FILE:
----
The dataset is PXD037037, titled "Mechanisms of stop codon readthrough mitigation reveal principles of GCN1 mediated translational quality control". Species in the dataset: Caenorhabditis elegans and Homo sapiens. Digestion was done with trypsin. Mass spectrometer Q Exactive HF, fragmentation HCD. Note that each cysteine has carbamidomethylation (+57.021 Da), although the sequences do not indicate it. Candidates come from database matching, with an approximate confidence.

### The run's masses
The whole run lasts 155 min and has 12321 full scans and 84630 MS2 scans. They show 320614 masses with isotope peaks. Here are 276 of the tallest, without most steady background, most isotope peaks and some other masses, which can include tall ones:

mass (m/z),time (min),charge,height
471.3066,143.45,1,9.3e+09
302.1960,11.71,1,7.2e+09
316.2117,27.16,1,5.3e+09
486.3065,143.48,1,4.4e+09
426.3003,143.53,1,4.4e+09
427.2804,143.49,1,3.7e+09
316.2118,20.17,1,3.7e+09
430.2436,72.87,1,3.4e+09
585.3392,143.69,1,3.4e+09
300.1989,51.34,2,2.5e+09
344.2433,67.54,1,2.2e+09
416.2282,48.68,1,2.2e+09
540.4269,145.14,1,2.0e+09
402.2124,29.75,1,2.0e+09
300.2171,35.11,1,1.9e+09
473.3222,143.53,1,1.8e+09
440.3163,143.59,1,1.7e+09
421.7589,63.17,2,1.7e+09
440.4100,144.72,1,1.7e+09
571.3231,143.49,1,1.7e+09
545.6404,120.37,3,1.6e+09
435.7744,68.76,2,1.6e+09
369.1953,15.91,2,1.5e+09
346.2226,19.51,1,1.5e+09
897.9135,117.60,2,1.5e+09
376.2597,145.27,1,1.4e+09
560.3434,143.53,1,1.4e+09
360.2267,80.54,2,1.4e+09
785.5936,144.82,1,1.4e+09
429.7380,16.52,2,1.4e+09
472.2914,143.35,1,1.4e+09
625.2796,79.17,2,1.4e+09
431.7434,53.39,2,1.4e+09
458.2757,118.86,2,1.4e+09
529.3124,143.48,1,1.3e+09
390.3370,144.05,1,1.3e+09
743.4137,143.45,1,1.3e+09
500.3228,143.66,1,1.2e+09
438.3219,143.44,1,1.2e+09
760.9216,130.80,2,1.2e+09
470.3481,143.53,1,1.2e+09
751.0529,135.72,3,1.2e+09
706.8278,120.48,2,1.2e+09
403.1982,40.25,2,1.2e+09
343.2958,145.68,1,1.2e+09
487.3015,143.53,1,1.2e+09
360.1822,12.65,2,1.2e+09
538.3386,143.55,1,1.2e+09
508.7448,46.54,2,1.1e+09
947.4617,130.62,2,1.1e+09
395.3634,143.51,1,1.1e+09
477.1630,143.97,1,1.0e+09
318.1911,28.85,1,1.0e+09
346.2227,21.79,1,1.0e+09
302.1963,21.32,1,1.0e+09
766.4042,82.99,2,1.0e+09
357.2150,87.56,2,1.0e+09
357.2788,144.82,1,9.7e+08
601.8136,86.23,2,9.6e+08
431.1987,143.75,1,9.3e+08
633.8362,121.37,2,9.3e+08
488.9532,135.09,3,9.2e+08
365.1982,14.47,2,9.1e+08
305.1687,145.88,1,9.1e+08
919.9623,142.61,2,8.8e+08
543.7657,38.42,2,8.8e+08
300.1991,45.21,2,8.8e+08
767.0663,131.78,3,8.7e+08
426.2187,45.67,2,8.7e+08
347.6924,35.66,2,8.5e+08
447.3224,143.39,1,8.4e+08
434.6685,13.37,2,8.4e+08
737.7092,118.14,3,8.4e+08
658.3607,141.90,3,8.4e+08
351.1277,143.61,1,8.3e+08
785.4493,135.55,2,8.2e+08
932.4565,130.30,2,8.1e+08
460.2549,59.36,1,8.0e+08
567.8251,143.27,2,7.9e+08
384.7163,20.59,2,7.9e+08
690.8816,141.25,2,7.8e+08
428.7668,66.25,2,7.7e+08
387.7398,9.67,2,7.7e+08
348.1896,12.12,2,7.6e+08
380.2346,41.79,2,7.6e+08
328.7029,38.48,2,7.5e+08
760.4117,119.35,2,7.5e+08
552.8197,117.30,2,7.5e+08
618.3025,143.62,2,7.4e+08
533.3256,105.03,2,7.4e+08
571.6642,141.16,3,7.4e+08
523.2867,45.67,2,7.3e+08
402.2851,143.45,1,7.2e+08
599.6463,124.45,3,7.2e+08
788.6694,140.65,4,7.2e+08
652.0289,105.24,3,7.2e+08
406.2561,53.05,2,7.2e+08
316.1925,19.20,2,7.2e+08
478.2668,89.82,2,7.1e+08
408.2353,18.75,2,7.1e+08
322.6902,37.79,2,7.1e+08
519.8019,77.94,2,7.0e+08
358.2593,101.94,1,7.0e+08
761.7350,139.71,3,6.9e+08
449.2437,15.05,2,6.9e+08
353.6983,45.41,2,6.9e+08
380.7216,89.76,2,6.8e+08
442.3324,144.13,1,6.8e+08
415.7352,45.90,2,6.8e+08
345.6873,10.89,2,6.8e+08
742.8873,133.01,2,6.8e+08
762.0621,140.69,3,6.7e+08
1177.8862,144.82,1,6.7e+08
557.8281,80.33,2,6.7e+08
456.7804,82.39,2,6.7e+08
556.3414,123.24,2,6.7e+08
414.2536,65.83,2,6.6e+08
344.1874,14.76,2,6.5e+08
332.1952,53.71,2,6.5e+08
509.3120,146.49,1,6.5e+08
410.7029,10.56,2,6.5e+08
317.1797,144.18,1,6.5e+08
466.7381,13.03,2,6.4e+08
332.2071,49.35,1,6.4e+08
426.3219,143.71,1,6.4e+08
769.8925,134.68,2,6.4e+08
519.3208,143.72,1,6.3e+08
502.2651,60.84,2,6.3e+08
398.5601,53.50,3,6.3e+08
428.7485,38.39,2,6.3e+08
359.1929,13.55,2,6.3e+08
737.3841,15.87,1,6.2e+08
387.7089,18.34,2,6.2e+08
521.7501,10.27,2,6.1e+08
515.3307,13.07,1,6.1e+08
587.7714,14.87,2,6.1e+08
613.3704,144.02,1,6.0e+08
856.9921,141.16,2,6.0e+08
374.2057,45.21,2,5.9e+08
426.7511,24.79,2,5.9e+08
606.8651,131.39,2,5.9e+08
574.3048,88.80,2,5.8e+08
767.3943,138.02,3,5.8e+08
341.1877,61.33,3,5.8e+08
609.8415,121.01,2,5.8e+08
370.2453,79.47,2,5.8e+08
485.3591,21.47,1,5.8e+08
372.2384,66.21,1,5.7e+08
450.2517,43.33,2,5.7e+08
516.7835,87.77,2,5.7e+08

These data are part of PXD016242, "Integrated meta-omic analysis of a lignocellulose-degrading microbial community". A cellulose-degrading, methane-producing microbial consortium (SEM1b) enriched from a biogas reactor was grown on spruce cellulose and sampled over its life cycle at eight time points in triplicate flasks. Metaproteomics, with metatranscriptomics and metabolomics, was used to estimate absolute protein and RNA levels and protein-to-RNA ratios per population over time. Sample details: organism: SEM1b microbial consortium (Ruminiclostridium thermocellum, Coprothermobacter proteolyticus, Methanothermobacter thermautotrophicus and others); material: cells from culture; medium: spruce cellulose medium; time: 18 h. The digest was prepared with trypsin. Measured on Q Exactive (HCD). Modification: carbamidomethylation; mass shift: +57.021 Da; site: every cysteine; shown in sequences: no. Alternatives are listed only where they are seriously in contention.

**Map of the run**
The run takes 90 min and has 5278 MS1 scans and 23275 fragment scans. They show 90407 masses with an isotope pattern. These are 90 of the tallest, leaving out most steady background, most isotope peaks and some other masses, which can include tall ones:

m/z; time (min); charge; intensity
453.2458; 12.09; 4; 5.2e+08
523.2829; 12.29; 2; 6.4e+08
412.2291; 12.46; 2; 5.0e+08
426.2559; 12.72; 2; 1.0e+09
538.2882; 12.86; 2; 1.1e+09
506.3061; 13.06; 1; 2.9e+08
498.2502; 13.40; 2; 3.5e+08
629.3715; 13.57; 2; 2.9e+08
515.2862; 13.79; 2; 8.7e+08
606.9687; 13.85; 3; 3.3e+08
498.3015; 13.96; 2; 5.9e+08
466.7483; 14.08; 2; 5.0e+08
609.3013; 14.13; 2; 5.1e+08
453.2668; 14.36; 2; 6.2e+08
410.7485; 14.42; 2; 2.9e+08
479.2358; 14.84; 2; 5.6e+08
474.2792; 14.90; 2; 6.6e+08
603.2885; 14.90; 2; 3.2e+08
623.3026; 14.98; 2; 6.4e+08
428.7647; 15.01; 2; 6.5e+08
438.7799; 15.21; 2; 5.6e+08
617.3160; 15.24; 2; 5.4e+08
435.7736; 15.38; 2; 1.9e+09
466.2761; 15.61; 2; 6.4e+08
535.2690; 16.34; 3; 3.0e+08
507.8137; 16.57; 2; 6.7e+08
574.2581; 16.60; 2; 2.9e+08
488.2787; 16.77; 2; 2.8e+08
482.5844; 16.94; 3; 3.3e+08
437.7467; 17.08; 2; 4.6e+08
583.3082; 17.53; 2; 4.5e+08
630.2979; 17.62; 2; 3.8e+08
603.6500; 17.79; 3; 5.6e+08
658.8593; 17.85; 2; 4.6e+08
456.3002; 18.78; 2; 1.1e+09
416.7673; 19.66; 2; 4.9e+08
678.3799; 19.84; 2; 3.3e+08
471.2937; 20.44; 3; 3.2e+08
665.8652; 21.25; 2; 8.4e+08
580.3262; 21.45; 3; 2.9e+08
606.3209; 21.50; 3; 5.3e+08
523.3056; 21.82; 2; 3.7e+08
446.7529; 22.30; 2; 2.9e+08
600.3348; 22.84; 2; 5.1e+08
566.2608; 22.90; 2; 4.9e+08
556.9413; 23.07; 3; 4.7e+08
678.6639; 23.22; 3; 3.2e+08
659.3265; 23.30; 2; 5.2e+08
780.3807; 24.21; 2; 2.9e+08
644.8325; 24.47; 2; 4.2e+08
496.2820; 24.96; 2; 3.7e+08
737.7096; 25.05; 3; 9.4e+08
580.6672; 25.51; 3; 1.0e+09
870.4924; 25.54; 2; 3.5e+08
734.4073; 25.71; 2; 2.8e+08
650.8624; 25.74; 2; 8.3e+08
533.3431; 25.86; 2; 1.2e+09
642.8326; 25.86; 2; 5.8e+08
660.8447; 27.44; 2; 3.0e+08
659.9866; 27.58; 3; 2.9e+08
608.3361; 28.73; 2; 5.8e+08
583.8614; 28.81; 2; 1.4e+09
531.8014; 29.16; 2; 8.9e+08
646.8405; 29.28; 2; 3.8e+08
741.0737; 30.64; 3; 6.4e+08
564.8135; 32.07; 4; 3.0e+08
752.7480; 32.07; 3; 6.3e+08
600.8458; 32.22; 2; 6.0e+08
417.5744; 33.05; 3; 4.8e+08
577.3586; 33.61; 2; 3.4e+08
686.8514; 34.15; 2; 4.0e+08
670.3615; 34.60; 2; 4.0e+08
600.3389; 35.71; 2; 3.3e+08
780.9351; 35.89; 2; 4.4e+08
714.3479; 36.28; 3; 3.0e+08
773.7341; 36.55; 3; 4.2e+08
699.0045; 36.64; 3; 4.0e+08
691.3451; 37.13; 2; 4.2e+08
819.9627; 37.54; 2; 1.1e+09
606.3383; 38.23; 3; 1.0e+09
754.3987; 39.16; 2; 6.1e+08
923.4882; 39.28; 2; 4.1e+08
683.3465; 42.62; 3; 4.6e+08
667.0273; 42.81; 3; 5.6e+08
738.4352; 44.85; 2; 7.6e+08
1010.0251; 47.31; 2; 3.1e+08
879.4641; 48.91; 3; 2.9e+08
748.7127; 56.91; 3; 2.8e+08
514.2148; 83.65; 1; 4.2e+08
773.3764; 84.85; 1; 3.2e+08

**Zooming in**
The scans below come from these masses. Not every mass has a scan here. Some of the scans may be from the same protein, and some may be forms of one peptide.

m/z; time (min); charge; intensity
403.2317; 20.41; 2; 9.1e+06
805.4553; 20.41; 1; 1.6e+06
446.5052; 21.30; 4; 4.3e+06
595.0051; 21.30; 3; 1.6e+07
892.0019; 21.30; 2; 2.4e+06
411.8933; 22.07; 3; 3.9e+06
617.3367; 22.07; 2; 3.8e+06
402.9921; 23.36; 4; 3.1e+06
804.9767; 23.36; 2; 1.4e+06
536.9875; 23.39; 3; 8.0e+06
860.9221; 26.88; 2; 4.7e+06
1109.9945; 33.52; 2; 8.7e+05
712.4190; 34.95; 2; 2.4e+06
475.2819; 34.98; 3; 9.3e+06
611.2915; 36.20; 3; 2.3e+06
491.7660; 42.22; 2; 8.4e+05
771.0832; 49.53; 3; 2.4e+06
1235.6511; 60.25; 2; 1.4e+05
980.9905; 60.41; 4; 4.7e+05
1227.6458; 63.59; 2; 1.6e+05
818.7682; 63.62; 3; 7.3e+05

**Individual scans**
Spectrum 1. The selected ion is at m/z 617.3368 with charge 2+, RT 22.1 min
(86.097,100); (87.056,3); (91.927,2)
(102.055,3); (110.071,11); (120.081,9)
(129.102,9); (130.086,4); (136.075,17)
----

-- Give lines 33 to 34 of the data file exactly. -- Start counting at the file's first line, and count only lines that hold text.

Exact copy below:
785.5936,144.82,1,1.4e+09
429.7380,16.52,2,1.4e+09